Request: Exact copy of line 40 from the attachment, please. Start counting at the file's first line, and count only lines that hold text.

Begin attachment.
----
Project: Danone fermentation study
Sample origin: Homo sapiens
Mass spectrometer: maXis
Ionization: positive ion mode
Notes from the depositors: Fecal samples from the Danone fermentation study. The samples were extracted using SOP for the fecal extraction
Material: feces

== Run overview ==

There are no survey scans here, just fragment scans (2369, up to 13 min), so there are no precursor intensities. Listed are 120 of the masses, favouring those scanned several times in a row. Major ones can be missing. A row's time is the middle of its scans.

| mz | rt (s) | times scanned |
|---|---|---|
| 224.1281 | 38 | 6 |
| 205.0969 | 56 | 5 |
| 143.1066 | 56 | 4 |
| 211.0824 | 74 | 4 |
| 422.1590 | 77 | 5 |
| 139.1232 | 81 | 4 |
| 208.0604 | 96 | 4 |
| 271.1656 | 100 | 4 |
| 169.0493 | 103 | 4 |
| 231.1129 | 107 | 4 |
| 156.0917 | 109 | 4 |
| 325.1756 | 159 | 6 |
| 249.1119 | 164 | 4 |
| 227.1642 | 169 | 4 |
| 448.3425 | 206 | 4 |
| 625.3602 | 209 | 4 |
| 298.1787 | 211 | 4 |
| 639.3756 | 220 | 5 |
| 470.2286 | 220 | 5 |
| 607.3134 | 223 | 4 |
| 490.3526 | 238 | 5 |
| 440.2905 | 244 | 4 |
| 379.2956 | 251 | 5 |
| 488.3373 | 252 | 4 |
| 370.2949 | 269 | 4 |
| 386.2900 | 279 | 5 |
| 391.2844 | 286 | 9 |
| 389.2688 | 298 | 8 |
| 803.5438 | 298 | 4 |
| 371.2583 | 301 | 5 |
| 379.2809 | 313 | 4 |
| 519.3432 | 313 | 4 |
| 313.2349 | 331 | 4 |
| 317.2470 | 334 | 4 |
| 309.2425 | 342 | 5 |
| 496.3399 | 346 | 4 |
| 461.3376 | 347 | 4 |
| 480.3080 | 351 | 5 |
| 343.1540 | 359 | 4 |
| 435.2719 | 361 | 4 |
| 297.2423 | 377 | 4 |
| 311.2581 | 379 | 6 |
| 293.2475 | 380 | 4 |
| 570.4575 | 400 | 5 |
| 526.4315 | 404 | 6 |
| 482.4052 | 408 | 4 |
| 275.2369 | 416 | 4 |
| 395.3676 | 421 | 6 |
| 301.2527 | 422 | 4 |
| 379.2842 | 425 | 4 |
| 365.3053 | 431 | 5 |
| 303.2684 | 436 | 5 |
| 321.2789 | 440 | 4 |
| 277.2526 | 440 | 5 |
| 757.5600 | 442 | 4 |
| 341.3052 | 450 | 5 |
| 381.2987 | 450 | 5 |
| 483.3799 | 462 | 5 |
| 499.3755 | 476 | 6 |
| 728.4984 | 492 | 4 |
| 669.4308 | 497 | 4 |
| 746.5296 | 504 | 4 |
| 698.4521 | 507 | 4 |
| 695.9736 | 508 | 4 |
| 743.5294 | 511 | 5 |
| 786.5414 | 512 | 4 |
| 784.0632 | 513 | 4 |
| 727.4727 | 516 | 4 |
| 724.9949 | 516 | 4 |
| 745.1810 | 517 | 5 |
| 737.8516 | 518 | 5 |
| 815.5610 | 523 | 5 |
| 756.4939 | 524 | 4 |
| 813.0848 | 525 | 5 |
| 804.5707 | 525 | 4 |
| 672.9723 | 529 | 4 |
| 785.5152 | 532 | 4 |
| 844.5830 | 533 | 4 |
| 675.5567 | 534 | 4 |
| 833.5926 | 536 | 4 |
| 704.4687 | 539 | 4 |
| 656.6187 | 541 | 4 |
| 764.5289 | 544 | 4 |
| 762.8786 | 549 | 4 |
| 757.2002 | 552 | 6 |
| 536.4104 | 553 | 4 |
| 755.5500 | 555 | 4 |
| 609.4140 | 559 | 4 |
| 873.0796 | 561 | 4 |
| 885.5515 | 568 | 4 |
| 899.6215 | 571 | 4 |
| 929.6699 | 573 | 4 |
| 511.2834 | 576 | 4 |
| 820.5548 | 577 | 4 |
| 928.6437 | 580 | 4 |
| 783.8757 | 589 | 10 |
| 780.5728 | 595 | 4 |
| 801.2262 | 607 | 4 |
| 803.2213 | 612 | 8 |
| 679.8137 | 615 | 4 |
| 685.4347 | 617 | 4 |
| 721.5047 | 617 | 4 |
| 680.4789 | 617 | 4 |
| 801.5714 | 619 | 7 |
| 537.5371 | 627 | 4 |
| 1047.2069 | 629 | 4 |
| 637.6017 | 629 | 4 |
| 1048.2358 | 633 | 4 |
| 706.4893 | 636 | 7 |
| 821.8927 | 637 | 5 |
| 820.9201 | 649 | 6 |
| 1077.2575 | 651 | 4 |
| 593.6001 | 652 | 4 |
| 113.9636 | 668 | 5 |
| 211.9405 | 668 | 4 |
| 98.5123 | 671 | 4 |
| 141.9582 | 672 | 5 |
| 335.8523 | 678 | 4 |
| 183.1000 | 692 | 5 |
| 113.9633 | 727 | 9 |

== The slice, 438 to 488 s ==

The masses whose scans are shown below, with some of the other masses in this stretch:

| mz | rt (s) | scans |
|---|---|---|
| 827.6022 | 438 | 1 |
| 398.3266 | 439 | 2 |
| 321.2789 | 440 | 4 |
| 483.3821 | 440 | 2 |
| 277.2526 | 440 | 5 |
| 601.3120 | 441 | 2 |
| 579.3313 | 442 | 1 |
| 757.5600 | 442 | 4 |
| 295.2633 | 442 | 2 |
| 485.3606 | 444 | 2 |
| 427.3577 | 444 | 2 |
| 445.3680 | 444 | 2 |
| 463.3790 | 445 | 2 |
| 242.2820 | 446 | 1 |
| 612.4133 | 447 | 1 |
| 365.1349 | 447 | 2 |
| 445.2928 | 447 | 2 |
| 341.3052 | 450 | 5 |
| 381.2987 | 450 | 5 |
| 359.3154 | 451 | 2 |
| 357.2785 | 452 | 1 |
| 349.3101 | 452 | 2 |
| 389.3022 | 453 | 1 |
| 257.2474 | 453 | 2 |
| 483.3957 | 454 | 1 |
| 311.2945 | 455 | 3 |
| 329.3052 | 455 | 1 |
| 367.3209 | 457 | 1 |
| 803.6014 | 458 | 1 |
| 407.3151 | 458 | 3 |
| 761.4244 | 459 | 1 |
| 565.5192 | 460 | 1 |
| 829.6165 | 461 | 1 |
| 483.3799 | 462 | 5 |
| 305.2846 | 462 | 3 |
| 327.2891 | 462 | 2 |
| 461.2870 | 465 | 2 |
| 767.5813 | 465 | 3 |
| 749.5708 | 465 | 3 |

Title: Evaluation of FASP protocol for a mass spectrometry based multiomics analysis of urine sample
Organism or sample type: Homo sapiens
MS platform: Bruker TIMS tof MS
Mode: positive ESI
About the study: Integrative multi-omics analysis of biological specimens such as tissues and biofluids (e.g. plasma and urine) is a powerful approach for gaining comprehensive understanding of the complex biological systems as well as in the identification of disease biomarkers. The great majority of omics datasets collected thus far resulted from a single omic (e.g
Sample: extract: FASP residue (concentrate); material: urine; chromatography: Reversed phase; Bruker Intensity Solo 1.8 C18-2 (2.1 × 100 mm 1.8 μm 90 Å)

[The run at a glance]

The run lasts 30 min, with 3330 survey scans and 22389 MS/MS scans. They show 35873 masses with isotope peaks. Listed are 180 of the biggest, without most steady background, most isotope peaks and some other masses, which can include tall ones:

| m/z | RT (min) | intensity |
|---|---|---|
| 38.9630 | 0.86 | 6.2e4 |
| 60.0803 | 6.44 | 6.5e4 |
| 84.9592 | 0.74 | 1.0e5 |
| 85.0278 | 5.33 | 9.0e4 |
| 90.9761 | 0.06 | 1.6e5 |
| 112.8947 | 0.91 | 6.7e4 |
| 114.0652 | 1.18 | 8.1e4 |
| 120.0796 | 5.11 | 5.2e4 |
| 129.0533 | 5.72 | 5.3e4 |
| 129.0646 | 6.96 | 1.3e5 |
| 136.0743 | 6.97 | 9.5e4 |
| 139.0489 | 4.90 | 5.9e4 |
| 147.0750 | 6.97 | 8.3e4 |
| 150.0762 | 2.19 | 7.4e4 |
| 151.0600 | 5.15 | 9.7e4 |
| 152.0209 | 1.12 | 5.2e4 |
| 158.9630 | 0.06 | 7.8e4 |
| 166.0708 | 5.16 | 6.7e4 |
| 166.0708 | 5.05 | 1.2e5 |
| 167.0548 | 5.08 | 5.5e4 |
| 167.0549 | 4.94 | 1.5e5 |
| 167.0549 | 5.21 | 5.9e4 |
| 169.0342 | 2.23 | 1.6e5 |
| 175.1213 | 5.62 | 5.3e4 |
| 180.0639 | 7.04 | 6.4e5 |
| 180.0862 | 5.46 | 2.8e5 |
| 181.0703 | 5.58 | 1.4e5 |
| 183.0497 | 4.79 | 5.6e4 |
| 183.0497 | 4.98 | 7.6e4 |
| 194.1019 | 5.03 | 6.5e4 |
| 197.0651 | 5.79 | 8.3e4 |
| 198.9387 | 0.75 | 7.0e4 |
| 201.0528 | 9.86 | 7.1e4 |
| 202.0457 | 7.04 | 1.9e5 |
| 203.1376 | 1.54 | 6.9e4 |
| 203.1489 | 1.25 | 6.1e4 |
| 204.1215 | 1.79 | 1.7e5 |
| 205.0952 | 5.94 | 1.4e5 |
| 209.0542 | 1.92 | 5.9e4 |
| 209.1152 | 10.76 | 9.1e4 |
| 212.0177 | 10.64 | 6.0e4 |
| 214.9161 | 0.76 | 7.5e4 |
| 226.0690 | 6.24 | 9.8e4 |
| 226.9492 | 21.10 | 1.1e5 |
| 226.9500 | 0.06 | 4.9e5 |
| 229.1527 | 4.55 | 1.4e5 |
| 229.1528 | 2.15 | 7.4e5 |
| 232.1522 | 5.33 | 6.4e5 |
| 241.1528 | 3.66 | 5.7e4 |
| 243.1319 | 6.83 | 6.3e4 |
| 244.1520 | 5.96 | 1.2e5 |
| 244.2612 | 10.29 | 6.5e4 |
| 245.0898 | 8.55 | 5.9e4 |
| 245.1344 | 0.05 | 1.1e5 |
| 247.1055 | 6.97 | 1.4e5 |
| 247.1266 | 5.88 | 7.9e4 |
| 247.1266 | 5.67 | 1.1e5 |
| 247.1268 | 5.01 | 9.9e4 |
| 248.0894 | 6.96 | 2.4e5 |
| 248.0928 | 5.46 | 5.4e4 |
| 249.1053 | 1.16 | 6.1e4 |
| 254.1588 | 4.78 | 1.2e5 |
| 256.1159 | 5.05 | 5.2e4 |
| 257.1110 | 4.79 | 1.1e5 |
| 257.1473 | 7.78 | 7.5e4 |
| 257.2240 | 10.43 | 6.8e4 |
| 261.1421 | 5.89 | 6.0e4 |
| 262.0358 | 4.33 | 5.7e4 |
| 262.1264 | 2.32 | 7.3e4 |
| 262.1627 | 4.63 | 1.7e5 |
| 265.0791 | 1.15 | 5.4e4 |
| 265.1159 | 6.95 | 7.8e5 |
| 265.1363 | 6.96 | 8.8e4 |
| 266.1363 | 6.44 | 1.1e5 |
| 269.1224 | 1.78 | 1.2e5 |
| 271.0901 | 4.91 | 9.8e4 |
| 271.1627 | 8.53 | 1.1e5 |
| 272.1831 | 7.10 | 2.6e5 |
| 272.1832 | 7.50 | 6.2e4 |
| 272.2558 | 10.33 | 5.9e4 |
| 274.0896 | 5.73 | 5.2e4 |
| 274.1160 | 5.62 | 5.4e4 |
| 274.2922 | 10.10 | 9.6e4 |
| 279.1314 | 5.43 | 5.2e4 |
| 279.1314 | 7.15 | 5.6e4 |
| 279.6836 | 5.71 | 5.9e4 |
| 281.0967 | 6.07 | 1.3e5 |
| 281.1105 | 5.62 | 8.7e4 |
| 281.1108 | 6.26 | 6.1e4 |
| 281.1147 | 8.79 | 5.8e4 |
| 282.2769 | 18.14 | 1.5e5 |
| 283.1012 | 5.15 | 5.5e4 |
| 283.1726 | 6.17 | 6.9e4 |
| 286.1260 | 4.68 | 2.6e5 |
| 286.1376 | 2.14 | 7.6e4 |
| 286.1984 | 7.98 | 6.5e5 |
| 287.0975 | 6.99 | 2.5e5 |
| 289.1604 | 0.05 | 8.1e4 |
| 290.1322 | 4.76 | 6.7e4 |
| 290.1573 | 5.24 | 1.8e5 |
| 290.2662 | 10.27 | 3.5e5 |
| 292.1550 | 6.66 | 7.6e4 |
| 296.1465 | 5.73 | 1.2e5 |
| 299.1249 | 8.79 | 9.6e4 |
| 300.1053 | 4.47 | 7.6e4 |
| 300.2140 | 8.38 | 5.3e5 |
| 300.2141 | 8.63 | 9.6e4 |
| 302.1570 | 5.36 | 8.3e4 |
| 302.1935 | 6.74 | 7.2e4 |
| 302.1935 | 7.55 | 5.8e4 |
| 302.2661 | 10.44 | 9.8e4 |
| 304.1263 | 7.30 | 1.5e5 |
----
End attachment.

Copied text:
| 371.2583 | 301 | 5 |